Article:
Black Sunday (1960)

Black Sunday (1960) - posterA life tip: it’s all well and good to round up, torture, condemn, and execute witches – but you don’t want to be the guy whose name is on the memo.

In this film, 17th century witch Asa vows revenge on her persecutor and his family (a family which happens to be her own… and incidentally, her lover and partner-in-Satanism was originally scripted as her brother… these films all have shamefully tangled family trees!). Two hundred years later and thanks to the curse, the family has fallen into a depressed emo state – and the bulk of their troubles are yet to come. One night a couple goofballs stumble onto the witch’s crypt and revive her with a little spilt blood. Oops!

Director Mario Bava’s first (offical) work is simply fantastic. There’s no other word! The creepy scenes are perfectly placed, not too sparse, and certainly effective. If the film made one error in its tempo, it would be that the nastiest bit is in the very beginning.

Black Sunday (1960) - production still

The story is a bit muddy – and our young hero is, predictably, quite milquetoast. There are plot errors: just how you can destroy the supernatural beings, and what powers they have – for instance. The film famously went through many titles and carries its share today: it also seems to be a bit confused as to whether we’re dealing with Satanists, witches, vampires, or ghouls (oh my!).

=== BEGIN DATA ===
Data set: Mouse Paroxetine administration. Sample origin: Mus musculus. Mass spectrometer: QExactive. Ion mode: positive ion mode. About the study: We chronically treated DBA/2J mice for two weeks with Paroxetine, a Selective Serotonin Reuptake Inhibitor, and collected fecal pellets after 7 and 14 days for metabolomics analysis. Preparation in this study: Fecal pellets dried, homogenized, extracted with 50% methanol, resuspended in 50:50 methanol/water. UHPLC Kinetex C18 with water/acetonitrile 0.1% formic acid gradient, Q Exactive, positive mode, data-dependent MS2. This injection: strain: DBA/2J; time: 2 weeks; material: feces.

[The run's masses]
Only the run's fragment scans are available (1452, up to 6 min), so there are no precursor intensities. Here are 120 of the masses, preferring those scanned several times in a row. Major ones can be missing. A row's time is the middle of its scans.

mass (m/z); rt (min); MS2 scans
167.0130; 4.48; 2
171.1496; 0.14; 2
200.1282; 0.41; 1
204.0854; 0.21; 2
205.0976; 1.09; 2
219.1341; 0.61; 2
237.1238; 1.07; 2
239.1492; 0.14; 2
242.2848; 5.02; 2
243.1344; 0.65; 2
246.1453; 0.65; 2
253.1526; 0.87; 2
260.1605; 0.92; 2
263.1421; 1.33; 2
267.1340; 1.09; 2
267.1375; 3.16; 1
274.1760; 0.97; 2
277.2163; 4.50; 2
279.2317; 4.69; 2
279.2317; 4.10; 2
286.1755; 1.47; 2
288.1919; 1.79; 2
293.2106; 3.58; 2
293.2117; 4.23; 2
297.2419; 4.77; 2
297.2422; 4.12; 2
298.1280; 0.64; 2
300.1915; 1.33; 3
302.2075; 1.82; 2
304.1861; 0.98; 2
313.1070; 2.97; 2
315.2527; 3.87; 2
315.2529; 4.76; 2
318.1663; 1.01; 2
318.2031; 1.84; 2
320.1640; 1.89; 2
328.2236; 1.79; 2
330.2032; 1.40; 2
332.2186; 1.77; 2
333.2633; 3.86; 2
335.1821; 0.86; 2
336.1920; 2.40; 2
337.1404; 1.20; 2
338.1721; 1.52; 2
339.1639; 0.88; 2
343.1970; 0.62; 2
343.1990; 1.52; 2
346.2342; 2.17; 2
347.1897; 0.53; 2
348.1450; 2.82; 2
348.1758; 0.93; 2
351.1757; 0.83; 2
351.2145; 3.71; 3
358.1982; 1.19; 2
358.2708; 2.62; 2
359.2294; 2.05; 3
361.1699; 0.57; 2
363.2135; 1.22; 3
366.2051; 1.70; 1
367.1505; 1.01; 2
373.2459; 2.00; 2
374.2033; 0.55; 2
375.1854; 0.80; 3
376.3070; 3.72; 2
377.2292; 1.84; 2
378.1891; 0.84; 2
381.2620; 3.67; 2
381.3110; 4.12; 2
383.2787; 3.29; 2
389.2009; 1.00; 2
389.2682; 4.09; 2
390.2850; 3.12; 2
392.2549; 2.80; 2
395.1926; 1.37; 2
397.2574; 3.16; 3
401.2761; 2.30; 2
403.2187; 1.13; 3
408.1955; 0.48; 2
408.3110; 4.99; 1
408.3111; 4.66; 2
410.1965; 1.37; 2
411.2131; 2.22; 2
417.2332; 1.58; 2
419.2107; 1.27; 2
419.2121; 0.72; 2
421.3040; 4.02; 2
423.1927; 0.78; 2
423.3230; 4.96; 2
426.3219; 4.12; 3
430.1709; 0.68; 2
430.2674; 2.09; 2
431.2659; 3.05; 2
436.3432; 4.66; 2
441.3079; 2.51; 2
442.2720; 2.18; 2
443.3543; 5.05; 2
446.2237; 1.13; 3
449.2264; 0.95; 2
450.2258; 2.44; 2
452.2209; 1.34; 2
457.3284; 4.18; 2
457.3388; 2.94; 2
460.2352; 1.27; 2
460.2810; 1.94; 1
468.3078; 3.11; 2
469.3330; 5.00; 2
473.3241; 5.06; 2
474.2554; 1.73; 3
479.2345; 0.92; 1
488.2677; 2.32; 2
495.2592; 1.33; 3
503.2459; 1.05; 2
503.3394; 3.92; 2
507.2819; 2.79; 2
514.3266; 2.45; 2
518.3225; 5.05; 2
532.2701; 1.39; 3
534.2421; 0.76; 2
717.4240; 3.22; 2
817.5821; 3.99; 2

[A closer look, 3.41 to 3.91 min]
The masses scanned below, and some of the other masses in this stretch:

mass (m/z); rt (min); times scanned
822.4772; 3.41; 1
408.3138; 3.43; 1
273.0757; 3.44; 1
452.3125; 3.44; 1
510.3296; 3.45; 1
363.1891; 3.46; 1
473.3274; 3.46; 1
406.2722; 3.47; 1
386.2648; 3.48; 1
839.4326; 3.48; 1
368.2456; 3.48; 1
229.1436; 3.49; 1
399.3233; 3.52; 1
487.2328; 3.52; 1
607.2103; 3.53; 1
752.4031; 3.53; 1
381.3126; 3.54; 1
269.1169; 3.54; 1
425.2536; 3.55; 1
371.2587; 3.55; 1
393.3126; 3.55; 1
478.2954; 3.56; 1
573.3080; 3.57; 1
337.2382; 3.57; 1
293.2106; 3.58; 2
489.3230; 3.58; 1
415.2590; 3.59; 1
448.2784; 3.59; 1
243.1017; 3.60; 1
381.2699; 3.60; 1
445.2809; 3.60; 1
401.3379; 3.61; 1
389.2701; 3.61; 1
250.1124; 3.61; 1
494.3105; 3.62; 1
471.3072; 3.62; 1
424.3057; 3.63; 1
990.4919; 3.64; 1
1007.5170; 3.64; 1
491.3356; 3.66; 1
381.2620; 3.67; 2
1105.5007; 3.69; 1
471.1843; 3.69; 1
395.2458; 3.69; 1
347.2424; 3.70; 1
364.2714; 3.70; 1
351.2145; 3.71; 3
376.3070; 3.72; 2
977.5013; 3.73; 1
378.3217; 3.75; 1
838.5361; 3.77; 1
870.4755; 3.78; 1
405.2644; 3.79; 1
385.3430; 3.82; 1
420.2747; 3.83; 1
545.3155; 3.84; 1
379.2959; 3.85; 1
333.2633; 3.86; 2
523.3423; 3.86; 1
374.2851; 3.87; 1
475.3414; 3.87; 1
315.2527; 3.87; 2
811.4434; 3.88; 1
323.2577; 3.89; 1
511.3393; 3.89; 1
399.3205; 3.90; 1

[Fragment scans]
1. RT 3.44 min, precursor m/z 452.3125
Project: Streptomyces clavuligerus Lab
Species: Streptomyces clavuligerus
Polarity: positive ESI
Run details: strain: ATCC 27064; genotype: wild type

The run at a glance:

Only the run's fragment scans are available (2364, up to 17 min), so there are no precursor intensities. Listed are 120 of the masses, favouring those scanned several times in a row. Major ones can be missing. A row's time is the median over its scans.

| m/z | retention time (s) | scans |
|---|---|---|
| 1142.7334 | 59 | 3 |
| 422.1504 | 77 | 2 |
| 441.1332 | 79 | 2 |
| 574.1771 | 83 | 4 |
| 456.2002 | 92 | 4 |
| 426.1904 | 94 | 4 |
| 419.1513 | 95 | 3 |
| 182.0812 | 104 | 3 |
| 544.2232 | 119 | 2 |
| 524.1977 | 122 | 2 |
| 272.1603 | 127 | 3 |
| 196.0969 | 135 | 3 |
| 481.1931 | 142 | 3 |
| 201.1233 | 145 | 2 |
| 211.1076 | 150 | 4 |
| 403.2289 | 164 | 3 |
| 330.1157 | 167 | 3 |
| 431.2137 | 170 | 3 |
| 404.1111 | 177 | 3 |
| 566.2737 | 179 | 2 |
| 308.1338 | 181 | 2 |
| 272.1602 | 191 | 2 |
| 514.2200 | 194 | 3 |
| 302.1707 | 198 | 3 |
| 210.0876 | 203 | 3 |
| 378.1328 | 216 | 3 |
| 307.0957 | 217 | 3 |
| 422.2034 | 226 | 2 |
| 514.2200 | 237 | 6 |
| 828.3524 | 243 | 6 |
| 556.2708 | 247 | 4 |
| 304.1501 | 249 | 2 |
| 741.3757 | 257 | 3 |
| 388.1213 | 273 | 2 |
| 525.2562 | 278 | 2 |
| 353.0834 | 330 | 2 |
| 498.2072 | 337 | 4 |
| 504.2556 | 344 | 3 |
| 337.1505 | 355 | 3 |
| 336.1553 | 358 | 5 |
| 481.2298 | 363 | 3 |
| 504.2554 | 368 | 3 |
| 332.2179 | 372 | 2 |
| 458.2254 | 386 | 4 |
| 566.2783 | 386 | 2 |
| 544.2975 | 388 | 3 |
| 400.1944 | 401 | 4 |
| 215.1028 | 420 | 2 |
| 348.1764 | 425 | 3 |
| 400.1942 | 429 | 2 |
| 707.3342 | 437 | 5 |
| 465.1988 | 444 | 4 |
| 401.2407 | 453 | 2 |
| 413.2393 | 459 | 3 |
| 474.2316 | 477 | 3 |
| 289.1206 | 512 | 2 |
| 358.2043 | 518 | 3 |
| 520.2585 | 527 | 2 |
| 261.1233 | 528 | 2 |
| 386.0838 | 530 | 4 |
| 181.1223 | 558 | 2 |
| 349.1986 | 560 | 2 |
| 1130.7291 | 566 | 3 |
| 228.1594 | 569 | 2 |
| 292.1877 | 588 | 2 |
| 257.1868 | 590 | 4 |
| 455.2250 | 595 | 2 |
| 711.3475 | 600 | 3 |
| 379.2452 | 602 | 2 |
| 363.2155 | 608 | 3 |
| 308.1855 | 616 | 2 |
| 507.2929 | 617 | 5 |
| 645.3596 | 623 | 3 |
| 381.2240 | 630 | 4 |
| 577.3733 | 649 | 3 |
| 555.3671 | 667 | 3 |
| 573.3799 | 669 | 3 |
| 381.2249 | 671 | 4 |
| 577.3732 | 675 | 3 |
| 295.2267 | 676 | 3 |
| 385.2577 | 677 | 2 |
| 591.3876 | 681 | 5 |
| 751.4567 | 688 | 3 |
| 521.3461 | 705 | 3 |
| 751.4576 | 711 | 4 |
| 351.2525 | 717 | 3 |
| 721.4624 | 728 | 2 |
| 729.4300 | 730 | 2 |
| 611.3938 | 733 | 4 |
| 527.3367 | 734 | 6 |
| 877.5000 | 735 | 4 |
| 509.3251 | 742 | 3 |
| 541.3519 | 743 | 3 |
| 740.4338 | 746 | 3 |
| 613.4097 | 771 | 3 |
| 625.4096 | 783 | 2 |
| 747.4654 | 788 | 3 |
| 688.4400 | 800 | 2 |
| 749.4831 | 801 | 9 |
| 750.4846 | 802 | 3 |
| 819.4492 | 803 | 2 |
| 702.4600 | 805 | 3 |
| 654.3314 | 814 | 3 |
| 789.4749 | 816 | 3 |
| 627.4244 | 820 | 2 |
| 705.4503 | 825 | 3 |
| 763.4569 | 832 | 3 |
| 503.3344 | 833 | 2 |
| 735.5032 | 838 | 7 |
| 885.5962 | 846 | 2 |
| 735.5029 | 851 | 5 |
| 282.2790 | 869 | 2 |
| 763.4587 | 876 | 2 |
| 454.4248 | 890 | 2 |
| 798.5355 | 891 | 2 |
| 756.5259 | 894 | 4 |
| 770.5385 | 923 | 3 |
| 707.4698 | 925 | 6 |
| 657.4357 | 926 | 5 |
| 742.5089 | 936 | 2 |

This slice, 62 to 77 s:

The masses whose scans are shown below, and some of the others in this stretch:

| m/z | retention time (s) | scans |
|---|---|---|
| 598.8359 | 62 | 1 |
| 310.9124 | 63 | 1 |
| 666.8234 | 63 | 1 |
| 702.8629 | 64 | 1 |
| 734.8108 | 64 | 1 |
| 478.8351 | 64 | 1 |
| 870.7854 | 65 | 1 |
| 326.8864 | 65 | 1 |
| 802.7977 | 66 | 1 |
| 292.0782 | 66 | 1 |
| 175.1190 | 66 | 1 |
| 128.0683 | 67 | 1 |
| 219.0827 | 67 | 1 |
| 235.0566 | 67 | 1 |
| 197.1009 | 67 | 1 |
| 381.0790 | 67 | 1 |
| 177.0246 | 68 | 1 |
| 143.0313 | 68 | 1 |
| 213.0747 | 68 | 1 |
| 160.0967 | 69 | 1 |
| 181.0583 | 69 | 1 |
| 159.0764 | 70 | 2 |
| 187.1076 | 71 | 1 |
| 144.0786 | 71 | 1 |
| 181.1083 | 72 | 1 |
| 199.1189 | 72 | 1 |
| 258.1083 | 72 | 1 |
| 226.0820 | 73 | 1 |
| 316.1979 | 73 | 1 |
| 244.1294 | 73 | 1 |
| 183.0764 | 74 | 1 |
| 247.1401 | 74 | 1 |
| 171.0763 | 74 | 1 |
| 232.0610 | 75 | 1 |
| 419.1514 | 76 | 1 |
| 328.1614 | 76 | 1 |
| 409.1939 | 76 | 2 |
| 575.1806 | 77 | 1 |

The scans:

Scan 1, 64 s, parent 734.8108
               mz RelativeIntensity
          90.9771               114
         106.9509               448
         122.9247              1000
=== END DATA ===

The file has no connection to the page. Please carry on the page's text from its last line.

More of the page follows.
That said – who’s complaining?

The score, the special effects, the nasty violence and torture, and the atmosphere are all fabulous. Steele at eighteen had her big break in this film and she is simply incredible. Her looks and performance sell the story. She can be childlike or womanly, beautiful and erotic – or grotesque. She has two roles in the film so runs the full gamut here, and the result is a real treat for the viewers.

Watch Black Sunday at home alone, at night – if you dare!

Black Sunday (1960) - still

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